Texas, one of the first states to go running into the high-stakes-testing frenzy, is now one of the first to back away from it by passing recent legislation to reduce the number of required tests between the 9th and 12th grades from 15 to five. While I would agree that a modest level of testing is helpful to measure student growth and learning, right now testing has become our end-all-be-all strategy to improve educational outcomes, and it’s failing our students.
Perhaps the most important education news story of last year was Google’s announcement that it found no correlation between the grades and test scores of its employees and their success on the job, so the company no longer asks applicants about them. This was a shocking statement coming from a company that receives more than 2 million job applications a year. Yet it seems as though Google simply discovered what superintendents around the country already know.
In Gallup’s survey of more than 2,500 superintendents, conducted in partnership with Education Week, we found that only 5 percent strongly agreed that a high GPA is the best predictor of success in college, and only 6 percent strongly agreed that high SAT and ACT scores are the best predictor. This doesn’t mean that we should throw out grades and testing entirely. But it does emphasize the need to greatly reduce the weight we put on these measures. Certainly there is more to success in work and life than grades and test scores.
We’re making matters worse by handing our most talented and engaged teachers manuals on how and what they should teach. Yes, we need more rigorous standards, but what we don’t need is more standardized rigor. Teachers aren’t failing us; instead, the system they’re forced to work within is failing us and them. And if we want to build engaged schools, we need to put ownership of the teaching and learning process back in the hands of teachers and students. We need to empower them to do what they are innately built to do: thrive when someone cares about their development and when they have opportunities to do what they do best each day. We need to create an environment that gives them ideas and energy for the future—that gives students hope.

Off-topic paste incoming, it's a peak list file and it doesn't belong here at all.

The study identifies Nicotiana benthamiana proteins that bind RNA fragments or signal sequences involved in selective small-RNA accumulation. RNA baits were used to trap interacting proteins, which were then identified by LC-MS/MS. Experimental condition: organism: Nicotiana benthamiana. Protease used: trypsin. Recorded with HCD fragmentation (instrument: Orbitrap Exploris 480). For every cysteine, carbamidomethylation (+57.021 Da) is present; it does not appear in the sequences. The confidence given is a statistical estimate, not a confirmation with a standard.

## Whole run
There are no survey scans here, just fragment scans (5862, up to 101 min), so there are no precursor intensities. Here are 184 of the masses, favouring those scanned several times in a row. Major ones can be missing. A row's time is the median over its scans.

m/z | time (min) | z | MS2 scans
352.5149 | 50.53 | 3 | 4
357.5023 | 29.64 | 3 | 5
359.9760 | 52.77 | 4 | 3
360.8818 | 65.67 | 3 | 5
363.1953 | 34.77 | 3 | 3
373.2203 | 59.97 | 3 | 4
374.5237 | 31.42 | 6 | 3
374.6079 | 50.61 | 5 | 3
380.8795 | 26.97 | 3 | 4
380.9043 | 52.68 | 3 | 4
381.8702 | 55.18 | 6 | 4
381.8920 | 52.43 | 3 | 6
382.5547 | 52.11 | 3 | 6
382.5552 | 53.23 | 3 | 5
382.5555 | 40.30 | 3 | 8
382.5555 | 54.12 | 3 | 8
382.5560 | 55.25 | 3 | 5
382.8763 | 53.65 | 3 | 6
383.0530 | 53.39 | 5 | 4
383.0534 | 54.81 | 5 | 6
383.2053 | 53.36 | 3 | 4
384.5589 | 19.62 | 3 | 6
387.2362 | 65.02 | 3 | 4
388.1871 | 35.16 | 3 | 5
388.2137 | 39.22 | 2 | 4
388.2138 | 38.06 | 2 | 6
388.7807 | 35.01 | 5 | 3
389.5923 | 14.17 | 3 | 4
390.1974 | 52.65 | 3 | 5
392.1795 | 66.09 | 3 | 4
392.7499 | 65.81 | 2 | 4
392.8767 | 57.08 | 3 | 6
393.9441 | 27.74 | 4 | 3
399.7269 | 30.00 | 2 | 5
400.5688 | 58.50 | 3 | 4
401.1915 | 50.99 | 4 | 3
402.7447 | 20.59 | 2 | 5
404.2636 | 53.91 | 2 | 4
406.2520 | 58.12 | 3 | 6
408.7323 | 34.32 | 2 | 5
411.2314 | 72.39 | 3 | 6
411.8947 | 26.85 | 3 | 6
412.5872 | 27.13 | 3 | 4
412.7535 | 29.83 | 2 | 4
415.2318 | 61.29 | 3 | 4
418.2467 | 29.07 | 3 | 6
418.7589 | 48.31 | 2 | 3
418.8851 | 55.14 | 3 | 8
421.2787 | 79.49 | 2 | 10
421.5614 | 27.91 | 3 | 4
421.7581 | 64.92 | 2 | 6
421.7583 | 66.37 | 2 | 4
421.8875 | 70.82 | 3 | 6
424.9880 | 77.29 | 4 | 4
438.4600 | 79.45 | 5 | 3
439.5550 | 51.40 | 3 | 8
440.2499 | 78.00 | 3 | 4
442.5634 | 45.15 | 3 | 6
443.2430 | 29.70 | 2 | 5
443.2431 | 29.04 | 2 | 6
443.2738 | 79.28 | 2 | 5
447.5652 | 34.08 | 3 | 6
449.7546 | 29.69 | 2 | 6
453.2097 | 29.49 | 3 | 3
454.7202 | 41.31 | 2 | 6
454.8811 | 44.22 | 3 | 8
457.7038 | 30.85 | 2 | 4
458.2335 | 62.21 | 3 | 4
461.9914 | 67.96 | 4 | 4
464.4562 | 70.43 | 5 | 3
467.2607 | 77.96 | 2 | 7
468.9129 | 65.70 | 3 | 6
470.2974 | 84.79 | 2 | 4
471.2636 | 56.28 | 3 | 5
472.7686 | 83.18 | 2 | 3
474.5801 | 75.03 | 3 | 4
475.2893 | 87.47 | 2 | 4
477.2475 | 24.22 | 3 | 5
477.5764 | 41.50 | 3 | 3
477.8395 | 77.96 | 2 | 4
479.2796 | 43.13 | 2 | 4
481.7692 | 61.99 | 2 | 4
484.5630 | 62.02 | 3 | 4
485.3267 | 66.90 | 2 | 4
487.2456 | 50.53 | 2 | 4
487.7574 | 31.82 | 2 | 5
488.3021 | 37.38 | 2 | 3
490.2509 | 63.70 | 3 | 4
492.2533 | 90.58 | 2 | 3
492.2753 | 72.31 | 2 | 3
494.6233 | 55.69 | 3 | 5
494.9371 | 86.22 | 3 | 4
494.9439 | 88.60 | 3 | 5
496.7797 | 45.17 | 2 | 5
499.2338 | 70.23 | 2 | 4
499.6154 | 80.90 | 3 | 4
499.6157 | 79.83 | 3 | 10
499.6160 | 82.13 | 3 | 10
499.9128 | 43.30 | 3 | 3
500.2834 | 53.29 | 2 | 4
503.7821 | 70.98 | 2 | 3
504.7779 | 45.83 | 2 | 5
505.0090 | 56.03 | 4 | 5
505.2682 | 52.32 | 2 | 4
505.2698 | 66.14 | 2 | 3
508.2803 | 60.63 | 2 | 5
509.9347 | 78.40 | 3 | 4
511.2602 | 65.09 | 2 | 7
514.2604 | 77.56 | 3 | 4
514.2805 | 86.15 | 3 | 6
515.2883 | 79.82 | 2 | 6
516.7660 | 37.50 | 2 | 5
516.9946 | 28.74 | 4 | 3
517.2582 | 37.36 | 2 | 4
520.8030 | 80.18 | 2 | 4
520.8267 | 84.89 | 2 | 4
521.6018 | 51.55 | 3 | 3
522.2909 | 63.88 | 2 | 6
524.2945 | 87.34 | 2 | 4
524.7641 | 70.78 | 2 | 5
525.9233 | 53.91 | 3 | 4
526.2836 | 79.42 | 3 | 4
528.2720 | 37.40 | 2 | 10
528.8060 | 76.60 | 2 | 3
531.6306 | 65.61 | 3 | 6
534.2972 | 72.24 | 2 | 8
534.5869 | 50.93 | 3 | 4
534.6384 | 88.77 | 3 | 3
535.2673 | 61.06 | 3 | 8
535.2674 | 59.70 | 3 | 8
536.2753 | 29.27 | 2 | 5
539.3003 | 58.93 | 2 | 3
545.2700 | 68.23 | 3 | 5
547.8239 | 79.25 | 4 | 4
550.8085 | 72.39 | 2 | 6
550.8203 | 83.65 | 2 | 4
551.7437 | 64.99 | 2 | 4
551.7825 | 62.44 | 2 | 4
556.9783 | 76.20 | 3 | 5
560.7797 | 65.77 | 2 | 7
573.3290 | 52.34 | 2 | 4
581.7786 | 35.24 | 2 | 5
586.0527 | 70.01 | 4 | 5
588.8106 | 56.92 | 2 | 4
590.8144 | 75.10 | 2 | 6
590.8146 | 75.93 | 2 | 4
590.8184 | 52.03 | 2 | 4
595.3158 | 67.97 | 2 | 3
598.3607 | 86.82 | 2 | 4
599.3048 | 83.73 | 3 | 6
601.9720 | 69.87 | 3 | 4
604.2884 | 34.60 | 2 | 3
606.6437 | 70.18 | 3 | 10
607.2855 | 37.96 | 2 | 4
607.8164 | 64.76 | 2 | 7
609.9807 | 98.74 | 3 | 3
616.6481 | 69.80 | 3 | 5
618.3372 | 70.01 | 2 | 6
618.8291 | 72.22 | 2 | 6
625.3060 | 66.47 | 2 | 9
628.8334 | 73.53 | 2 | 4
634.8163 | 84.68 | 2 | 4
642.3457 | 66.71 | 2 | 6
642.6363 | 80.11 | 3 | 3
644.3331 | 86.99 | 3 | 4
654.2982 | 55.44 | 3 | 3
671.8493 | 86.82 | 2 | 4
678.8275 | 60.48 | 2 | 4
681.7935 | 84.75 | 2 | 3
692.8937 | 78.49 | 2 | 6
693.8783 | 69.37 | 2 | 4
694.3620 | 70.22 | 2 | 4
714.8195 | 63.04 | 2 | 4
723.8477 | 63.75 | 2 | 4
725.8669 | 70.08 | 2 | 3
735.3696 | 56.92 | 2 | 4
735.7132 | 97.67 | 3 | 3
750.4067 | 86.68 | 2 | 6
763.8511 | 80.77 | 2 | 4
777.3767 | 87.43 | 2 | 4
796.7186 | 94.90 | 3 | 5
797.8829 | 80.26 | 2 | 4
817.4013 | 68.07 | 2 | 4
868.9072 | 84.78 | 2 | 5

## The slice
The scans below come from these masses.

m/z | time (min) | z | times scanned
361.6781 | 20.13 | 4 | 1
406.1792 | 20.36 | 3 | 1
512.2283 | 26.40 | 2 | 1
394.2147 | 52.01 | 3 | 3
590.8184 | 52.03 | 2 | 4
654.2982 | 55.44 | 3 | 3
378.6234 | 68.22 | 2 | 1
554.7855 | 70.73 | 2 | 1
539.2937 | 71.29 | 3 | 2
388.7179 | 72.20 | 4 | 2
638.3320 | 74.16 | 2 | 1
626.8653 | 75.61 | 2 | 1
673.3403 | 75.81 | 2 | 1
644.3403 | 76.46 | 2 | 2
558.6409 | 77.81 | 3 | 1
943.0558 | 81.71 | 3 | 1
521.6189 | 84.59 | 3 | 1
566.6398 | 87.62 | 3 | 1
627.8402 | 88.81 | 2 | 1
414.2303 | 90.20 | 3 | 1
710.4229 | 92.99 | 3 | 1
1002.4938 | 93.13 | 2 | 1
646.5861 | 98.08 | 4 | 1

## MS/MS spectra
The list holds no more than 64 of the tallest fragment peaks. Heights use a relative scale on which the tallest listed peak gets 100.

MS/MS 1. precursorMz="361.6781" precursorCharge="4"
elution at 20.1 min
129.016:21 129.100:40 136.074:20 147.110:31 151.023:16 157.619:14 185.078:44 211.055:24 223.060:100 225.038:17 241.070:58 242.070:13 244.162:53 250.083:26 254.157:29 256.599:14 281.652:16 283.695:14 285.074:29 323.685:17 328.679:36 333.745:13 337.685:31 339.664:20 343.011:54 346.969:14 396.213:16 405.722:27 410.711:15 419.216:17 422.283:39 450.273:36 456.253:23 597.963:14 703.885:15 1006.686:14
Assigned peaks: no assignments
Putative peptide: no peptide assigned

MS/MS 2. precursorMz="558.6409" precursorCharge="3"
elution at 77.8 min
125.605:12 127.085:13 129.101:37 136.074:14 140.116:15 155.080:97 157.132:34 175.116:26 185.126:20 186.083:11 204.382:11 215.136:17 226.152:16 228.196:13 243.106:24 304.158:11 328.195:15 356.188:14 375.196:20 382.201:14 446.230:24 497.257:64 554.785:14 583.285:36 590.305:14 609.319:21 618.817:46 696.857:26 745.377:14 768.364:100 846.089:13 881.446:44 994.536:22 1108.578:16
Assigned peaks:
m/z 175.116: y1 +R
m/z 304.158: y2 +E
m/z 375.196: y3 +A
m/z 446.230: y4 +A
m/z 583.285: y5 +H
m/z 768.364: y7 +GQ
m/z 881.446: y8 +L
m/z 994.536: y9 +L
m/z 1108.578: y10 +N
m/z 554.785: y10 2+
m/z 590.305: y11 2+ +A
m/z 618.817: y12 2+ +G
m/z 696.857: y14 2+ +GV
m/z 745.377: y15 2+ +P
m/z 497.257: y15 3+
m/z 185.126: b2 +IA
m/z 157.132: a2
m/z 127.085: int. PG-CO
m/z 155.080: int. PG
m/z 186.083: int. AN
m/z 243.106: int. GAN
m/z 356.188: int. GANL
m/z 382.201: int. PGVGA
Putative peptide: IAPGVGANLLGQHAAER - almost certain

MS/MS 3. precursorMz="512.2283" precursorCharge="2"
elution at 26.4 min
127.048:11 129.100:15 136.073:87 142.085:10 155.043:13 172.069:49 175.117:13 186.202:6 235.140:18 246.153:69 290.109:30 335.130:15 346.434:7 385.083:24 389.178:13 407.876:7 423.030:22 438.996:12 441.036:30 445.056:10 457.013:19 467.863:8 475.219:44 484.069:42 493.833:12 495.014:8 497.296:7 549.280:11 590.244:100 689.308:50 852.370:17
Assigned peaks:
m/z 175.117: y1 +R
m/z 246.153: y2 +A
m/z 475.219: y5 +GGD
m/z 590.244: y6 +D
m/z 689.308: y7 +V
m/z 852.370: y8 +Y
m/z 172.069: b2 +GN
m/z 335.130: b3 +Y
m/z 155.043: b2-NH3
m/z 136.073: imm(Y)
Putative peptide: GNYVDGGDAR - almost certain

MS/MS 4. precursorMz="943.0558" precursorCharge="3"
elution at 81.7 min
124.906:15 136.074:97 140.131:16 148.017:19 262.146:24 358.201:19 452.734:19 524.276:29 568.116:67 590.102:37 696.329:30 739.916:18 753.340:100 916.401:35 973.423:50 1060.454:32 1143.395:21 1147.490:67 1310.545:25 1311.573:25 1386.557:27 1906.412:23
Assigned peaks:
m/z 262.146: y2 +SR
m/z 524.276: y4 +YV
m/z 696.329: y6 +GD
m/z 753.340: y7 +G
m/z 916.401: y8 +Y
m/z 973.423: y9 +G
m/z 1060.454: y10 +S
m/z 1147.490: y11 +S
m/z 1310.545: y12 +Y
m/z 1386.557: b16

Caring and hope sound like things that are nice to have, rather than things we need to have for success in life. But, as Gallup research shows, hope is a stronger predictor of college success than GPA or SAT and ACT scores, and caring or “emotional support” elements are crucial to success in life after college. Not surprisingly, when Gallup polled Americans and asked them to describe the best teacher they ever had, the most common word they used was “caring.”
Gallup’s recent study of more than 30,000 college graduates shows how important emotional-support elements are, and how few young people are receiving them. Graduates who strongly agreed that they received emotional support during college doubled their odds of being engaged in their work and of thriving overall. Emotional support includes three crucial elements: feeling that they had a professor who made them excited about learning, that the professors at their alma mater cared about them as people, and that they had a mentor who encouraged them to pursue their goals and dreams. Yet as profoundly important as these emotional-support elements are to long-term success in work and life, a mere 14 percent of all college graduates strongly agreed they received all three.
When it comes to being engaged at work and feeling fulfilled after college, what you studied and where you went to college hardly mattered. What mattered is how you did college—having a meaningful internship or job, working on a long-term project, and being actively involved in extracurricular activities—and being emotionally supported by others during college.
What students need at their core is caring. If we can create a system that allows caring to flourish and become a common experience that all students receive, America will once again have the best school system in the world.
A version of this article appeared in the October 01, 2014 edition of Education Week as Show Students You Care: It Makes a Difference